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The New Pattern in Australian Aid

06 Feb 2018
By Michael Sheldrick

What do Australia’s recent moves to join Bill Gates in fighting malaria and take up Rihanna’s tweet-challenge to fund girls’ education in some of the world’s poorest areas say about Canberra’s approach to aid?

Since the start of the year, the Turnbull government has made at least two big global health and education related announcements. The nature of both reflect a common pattern that has emerged over the years in how the Australian government engages in global development: namely, strong political and diplomatic leadership in championing development issues in global fora on the one hand, but diminished levels of financial support on the other.

Leadership on eradicating malaria

Last month, the federal government announced that the Minister for Foreign Affairs Julie Bishop will be joining the End Malaria Council. Convened by Bill Gates and the UN Secretary-General’s Special Envoy for Health, Ray Chambers, the council aims to rally political support and smart investments behind a roadmap to reduce malaria cases significantly and eliminate malaria from at least 20 countries by 2025.

Other prominent members of the council include, amongst others, former Liberian President Ellen Johnson Sirleaf, former Tanzanian President Jakaya Kikwete, former News Corp senior executive Peter Chernin and Africa’s richest man, Aliko Dangote of Nigeria.

The foreign minister’s inclusion in the council builds on the leadership the Turnbull-Abbott governments have demonstrated on the issue of malaria within the Indo-Pacific region. In 2013, Australia helped launch, and continues to co-chair, the Asia Pacific Leaders Malaria Alliance (APLMA): a convening of Asian and Pacific heads-of-government formed to accelerate progress against malaria and to eliminate it in the region by 2030.

Julie Bishop’s involvement in global efforts to contain and ultimately eradicate malaria could not have come at a more pivotal time. Launched late last year, the World Health Organisation’s (WHO) annual World Malaria Report showed progress has stalled “after an unprecedented period of success in global malaria control”. While globally malaria deaths fell by 58 per cent between 2000 and 2015, the WHO’s report found that 2016 saw an increase of five million cases on the previous year.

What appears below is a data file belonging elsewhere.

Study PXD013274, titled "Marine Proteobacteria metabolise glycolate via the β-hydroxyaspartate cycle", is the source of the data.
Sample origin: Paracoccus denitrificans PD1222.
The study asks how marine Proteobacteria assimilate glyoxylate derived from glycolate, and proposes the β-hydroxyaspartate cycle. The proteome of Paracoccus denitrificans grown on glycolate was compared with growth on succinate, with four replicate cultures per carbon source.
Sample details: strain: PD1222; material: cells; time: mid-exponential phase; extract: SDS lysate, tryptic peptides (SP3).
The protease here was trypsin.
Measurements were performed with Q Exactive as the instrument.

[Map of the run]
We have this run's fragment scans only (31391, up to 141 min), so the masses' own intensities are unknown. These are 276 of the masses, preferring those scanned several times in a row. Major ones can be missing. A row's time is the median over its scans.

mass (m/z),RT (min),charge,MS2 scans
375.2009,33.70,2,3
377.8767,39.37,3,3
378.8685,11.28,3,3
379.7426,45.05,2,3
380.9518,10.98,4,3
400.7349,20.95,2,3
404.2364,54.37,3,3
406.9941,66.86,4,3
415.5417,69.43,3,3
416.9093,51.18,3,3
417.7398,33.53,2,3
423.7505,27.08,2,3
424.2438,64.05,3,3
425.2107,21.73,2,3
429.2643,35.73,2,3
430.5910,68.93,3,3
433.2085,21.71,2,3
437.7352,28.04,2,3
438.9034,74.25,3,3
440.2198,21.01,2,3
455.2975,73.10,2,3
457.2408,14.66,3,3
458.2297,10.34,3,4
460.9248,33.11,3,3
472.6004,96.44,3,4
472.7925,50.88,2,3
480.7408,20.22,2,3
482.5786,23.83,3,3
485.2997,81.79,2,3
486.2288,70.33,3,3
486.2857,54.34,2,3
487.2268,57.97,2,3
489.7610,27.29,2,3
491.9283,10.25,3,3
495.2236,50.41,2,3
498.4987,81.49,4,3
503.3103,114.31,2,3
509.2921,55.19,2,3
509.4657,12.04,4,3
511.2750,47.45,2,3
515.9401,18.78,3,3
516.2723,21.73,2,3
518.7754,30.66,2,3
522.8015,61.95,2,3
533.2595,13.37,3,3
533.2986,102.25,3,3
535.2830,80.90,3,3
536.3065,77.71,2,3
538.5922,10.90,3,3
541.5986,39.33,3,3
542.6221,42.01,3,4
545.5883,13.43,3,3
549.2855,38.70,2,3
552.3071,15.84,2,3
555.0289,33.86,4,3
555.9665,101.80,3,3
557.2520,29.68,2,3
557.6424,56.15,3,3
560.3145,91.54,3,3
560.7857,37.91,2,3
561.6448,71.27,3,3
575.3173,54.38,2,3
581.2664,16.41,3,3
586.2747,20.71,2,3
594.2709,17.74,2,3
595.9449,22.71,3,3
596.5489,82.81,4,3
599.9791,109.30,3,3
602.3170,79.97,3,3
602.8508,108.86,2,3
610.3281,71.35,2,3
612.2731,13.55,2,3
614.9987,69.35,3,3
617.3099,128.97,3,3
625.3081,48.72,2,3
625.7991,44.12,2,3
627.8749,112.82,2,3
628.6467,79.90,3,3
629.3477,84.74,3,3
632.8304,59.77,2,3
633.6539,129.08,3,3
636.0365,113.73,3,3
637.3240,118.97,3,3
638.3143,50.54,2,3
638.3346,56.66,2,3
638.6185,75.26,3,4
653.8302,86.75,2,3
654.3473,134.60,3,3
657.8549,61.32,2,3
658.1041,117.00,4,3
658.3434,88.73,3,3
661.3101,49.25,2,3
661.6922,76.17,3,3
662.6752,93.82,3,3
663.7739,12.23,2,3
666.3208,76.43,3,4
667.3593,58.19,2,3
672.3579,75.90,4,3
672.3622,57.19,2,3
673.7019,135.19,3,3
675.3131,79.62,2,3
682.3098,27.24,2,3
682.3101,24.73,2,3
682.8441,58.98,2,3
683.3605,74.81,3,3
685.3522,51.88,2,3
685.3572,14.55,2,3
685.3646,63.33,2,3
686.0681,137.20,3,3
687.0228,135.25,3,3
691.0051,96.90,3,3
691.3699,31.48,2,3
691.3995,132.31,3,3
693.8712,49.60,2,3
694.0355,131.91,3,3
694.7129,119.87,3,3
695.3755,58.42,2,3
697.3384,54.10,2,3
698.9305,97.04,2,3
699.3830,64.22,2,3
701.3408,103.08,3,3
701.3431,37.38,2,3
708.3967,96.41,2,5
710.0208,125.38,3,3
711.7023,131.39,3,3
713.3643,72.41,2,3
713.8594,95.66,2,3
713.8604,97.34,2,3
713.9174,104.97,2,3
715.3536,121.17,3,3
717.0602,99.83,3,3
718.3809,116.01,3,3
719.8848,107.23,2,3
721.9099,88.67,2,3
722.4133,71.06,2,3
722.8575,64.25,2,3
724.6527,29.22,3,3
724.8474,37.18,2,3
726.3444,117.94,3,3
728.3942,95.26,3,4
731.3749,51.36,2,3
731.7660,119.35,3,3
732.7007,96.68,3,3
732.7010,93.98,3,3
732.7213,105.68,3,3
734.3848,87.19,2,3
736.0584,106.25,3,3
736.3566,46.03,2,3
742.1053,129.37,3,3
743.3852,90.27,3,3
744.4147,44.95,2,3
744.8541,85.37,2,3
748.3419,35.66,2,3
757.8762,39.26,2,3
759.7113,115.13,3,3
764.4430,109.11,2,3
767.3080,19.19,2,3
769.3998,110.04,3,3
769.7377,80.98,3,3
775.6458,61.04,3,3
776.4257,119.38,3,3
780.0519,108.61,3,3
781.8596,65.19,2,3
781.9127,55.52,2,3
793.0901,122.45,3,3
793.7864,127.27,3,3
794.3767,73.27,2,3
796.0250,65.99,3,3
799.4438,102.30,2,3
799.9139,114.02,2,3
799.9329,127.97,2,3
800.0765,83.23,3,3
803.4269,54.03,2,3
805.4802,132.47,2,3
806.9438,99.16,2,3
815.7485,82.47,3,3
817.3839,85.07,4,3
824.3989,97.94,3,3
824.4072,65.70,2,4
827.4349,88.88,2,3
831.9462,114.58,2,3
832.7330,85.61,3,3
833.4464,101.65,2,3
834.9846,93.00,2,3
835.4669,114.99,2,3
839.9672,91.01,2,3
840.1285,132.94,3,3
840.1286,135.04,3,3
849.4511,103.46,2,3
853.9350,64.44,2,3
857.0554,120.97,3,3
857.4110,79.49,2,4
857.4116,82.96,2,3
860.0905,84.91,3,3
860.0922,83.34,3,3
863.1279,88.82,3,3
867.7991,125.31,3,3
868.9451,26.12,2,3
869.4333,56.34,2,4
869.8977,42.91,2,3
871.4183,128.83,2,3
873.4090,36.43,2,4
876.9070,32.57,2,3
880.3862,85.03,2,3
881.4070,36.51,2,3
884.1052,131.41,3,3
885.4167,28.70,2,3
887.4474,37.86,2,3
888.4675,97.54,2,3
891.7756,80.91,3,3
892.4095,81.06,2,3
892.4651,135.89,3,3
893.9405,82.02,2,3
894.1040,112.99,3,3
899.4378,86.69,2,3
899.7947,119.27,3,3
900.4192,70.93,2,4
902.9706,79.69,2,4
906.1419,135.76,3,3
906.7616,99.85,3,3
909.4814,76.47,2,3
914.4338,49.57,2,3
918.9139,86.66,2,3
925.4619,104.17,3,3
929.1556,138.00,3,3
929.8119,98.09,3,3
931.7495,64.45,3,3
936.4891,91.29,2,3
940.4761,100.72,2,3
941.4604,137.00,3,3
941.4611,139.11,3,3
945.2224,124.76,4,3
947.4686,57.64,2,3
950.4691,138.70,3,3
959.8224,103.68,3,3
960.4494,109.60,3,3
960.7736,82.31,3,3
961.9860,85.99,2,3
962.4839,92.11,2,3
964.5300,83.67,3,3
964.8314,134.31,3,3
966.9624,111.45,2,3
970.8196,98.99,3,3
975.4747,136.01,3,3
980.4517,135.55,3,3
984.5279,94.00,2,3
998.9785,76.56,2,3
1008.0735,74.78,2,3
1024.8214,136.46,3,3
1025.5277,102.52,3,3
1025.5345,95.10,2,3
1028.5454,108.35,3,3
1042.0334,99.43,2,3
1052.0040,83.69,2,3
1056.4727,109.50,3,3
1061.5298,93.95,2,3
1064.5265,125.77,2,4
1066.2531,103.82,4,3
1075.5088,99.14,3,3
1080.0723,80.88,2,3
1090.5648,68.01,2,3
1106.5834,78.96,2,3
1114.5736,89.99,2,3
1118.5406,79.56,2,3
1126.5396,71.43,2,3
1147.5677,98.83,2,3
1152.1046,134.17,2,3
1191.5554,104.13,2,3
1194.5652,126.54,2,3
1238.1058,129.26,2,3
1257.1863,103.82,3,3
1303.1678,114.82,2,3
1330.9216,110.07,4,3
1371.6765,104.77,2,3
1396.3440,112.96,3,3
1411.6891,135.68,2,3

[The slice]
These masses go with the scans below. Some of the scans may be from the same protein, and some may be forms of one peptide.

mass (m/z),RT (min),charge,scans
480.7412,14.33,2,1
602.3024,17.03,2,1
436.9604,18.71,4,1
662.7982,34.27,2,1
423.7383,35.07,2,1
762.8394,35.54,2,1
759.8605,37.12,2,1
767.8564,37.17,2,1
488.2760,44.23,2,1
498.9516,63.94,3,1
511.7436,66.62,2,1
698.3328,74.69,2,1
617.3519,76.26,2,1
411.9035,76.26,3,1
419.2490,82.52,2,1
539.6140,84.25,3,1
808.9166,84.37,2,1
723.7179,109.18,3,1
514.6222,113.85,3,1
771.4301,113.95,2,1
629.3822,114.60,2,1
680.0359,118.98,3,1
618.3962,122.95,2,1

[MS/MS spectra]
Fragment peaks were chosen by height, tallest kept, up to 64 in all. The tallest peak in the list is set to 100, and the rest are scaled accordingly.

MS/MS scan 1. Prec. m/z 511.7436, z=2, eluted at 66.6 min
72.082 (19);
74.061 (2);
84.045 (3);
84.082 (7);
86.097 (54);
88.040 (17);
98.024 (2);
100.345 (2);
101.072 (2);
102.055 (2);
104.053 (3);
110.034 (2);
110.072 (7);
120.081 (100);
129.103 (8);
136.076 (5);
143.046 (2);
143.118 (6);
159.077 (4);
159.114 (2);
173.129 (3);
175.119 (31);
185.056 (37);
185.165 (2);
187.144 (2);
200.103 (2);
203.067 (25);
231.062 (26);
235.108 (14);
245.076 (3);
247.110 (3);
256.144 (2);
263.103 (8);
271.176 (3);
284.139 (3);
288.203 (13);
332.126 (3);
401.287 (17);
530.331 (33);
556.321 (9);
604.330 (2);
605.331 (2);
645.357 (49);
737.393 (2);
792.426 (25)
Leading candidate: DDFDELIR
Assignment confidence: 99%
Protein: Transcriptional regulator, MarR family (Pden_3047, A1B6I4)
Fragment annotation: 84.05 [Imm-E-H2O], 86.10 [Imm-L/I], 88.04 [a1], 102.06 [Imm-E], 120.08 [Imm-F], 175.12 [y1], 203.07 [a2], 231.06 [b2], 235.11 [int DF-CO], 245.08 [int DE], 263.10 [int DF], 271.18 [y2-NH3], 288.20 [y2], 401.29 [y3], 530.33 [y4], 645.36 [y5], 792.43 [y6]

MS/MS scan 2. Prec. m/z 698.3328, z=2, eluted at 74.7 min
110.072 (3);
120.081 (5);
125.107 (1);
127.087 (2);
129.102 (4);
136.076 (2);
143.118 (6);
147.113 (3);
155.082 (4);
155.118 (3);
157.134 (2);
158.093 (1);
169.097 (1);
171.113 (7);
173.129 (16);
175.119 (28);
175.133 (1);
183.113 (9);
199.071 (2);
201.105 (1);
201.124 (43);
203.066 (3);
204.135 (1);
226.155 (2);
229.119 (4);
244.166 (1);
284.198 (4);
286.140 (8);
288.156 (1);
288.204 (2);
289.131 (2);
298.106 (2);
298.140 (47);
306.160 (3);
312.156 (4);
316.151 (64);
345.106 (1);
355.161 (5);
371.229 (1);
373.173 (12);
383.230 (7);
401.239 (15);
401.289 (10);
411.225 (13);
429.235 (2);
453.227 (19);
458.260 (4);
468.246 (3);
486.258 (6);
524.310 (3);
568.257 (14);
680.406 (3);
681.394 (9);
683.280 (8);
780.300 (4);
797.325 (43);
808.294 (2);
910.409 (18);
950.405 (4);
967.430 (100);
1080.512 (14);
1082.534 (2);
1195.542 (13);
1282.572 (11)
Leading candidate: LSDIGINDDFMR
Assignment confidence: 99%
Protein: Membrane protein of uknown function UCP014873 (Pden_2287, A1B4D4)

In the Indo-Pacific region there is also the emerging threat posed by mosquitos—carriers of malaria—becoming resistant to certain types of drugs. While the region accounts for a relatively small amount of cases compared to Africa (which accounts for more than 90 per cent of the world’s cases!), there are concerns that such resistance could soon spread.

Bill Gates at least is hoping that Julie Bishop’s appointment to the council will be “an opportunity to re-energise” regional efforts to contain malaria. And certainly the Australian government has so far shown it is more than willing to take on the challenge.

Later this year, Australia will host the the first World Malaria Congress in Melbourne. Australia has also been one of a number of countries expressing strong support for malaria to be on the agenda of this year’s Commonwealth Heads of Government Meeting (CHOGM), which will take place in London in April.

Reduced funding for global education

The increased political support for eradicating malaria contrasts greatly with the decline in financial support for global education.